Years ago runners were considered masocistic lunatics who put themselves through senseless torture for reasons the mainstream simply could not understand.
I think obstacle course racing now occupies that realm… ad well, let’s just call it misunderstood.
In the 70s, all runners were hardcore. They ran through otherwise quiet, normal neighbourhoods in very short shorts doing something most people had never seen: running for the sake of it. It just wasn’t something people did. No one’s boss ran 10k for charity, no kids held signs for their moms tenth marathon finish. Nobody jogged to loose that last ten pounds.
And of course, no one really even knew how to train to run long distances… they were just out there gutting it out day after day. Every run.
Flash forward to the era of OCR. “You what? Electrocute yourself? Dive into icy water? Crawl in the mud and rocks under barb wire?”
Let’s face it. No one would do it for fitness or camaraderie alone. There is something else in us. Something most people don’t understand. The same thing those pioneer runners had in their blood: love of a kick-ass challenge and a unwavering desire to push their minds and body through hell.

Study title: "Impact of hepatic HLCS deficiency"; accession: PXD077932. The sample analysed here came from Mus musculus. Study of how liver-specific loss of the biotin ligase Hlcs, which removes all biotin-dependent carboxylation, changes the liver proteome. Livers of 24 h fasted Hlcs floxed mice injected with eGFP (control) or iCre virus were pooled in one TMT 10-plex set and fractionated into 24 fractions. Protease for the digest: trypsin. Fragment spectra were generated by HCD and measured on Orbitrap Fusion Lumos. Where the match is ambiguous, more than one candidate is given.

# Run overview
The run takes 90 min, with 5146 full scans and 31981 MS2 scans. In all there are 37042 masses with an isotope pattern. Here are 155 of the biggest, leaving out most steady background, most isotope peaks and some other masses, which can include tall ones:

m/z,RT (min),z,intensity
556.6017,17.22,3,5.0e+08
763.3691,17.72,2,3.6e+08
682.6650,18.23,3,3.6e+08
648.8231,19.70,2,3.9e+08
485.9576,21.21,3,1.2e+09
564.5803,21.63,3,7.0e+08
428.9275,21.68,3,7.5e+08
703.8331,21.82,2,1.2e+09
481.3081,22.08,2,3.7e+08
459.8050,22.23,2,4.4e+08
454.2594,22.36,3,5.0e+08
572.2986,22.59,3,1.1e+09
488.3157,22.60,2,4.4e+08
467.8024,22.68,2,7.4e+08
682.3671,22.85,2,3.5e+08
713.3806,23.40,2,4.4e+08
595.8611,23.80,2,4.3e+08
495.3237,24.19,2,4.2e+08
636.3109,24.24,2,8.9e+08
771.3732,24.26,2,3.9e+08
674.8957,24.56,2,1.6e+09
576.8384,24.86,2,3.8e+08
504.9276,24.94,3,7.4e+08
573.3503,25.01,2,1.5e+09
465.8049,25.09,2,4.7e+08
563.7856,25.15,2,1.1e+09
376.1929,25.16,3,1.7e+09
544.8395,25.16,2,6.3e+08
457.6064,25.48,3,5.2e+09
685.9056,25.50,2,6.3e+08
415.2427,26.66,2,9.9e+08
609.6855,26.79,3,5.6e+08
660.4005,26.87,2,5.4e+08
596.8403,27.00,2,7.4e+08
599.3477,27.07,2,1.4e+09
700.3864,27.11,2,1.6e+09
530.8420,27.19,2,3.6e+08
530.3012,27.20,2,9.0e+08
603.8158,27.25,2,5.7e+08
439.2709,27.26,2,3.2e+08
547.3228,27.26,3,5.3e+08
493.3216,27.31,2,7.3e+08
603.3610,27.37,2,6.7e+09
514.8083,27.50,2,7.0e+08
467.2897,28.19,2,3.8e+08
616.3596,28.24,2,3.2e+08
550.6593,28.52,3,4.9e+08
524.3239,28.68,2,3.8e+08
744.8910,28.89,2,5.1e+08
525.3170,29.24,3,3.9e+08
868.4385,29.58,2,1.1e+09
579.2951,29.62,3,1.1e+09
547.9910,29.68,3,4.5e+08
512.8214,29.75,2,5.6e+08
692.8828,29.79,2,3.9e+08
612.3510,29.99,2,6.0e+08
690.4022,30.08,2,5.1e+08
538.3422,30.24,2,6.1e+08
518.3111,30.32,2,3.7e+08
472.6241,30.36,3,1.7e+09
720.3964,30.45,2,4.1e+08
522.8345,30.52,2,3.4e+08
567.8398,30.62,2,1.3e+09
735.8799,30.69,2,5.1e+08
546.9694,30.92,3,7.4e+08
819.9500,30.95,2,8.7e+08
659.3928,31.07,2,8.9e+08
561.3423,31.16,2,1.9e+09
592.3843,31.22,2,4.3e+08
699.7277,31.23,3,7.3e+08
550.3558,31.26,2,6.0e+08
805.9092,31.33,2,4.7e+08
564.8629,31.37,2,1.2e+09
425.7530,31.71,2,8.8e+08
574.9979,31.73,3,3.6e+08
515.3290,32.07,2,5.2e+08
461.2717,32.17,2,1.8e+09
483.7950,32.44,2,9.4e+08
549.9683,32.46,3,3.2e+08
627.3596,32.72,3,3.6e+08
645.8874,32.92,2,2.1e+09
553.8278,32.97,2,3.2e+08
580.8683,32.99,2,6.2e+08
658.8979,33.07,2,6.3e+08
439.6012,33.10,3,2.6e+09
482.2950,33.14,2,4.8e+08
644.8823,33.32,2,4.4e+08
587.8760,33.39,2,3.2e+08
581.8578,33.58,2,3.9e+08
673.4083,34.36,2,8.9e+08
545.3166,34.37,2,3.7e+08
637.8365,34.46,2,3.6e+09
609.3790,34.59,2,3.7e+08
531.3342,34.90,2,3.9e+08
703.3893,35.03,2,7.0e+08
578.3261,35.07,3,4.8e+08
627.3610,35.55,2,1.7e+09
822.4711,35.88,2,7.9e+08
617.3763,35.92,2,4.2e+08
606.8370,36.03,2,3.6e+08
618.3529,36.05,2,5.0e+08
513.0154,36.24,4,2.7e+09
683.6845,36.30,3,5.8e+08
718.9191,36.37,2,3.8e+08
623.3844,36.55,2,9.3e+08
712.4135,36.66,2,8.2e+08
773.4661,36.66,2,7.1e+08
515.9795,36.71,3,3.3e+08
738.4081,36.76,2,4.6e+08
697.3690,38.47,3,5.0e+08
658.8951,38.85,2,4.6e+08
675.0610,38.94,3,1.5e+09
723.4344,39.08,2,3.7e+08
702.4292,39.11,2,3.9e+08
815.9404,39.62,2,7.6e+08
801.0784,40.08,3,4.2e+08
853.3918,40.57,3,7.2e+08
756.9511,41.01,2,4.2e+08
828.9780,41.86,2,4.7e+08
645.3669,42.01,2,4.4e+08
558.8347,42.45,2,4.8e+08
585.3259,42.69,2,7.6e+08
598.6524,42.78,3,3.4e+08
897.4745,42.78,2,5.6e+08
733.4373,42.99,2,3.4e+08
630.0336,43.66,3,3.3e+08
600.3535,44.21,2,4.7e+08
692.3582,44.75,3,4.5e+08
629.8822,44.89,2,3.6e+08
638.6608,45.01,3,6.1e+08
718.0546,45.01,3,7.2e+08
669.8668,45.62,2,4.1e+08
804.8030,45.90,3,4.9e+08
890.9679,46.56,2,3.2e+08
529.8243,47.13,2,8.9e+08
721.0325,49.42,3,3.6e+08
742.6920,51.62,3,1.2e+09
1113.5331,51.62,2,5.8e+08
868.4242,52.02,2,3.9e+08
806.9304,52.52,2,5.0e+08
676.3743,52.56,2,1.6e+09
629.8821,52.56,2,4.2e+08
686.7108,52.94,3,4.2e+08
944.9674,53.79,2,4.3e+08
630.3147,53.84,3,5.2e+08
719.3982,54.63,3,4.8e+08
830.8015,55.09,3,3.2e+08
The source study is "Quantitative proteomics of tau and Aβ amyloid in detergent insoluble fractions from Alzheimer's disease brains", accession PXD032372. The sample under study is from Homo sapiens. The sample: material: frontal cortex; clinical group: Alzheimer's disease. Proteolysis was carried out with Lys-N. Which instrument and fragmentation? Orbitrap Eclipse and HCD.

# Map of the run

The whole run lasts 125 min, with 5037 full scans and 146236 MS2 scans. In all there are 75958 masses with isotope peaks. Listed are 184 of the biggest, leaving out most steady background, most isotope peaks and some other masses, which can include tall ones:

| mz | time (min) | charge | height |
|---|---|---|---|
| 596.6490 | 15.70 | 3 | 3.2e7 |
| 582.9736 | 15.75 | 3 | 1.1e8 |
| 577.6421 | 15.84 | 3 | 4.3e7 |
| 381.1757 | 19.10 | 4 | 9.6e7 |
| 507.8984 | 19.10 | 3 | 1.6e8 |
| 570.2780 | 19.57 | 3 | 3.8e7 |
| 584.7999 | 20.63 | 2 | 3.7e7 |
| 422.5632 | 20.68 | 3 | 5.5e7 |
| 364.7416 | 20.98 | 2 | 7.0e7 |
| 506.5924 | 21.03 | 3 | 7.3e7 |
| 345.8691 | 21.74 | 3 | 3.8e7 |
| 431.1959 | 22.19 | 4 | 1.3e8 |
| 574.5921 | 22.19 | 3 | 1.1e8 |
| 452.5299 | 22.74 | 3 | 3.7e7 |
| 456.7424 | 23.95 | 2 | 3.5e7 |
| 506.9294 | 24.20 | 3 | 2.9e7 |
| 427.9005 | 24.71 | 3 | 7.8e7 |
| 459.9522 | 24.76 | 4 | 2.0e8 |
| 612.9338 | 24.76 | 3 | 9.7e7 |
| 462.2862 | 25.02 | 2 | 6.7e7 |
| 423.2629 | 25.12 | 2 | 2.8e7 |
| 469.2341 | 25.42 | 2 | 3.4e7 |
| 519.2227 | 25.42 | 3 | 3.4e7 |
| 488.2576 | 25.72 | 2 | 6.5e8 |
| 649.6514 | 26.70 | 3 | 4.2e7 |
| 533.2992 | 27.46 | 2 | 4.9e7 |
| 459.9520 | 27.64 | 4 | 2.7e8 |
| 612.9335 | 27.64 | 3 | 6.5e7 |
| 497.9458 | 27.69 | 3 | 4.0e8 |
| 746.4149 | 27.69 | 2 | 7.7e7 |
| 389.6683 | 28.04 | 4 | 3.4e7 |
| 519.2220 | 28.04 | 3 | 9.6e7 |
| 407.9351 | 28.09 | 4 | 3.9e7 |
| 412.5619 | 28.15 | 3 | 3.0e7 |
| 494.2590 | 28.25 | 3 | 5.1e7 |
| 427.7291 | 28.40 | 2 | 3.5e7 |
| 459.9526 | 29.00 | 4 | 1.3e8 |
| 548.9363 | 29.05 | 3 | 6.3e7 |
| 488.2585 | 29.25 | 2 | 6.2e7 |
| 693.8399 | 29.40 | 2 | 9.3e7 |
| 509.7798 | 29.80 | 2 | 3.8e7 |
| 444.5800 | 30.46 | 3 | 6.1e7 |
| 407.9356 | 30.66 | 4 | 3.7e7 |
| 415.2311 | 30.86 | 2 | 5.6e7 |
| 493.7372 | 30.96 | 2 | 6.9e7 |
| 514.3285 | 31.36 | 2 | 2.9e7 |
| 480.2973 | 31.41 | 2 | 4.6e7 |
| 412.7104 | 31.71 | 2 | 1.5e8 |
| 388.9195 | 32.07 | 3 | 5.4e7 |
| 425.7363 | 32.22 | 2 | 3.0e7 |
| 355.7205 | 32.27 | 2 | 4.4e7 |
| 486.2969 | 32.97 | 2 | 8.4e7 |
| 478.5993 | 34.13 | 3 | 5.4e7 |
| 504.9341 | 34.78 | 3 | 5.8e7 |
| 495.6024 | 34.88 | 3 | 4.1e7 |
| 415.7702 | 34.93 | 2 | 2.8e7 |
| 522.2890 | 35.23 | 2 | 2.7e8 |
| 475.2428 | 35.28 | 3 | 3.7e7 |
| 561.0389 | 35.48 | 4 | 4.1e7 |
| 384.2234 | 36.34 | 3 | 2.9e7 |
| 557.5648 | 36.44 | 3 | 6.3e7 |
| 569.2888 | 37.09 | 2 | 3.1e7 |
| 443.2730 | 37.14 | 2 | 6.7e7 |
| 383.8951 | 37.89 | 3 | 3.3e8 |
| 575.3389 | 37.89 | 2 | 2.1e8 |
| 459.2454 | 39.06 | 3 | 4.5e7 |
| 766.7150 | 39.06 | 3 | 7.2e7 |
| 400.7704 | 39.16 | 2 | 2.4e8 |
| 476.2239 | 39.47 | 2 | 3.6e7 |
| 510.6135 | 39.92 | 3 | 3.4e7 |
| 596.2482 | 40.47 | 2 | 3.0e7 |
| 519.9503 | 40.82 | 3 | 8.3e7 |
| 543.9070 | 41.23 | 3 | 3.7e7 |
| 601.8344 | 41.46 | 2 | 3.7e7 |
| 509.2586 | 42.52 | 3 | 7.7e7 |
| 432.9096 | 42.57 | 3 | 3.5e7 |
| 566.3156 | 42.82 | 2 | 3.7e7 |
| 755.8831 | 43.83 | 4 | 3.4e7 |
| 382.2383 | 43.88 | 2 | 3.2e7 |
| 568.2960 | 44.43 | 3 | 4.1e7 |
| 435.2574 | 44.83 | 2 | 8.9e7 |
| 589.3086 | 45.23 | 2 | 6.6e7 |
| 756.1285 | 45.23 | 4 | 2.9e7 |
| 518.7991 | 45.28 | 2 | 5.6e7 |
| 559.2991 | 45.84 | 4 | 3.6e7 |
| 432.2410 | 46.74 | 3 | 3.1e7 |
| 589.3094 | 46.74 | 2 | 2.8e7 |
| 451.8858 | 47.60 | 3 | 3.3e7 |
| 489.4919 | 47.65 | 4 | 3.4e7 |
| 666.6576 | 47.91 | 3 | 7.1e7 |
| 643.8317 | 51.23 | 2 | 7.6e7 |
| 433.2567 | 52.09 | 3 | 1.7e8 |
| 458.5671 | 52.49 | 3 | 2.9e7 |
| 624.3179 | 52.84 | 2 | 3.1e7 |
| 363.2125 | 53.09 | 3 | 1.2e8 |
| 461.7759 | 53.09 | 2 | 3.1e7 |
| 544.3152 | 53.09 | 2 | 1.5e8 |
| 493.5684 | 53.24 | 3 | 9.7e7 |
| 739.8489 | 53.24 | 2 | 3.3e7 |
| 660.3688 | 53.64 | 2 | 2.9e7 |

Most elite races could easily be likened to a modern day Frank Shorter or Bill Rogers. I’m sure most of our neighbors have said similar things (or at very least given similar looks) about our training-induced behaviour… like running around the block at 5 am dragging a tire in very tight shorts.
And just like running in the 70s, there’s no “one” training plan. Mostly, we’re not even sure what we’re training for. Nowadays you can google a training plan to run 100 miles. You’ll get some variety, but the same guts in terms of periodized well-tested training.
Most OCR training plans involve bear crawls, pull-ups, burpees and other general strength exercises. But we also know strength alone isn’t going to cut it when it comes to making it over Everest alone, crossing Funky Monkey sans ice bath or traversing a balance beam without a burpee chaser. So we end up doing wacky arse stuff. And usually in the streets… in plain site of awestruck onlookers. Just like the good ol’ days of marathoning, eh?
I love being involved in a sport growing so strongly on the fringes of what people assumed humans were capable of. I have to say, when I first heard about this crazy new sport, my initial reaction was typical.
Is that even legal?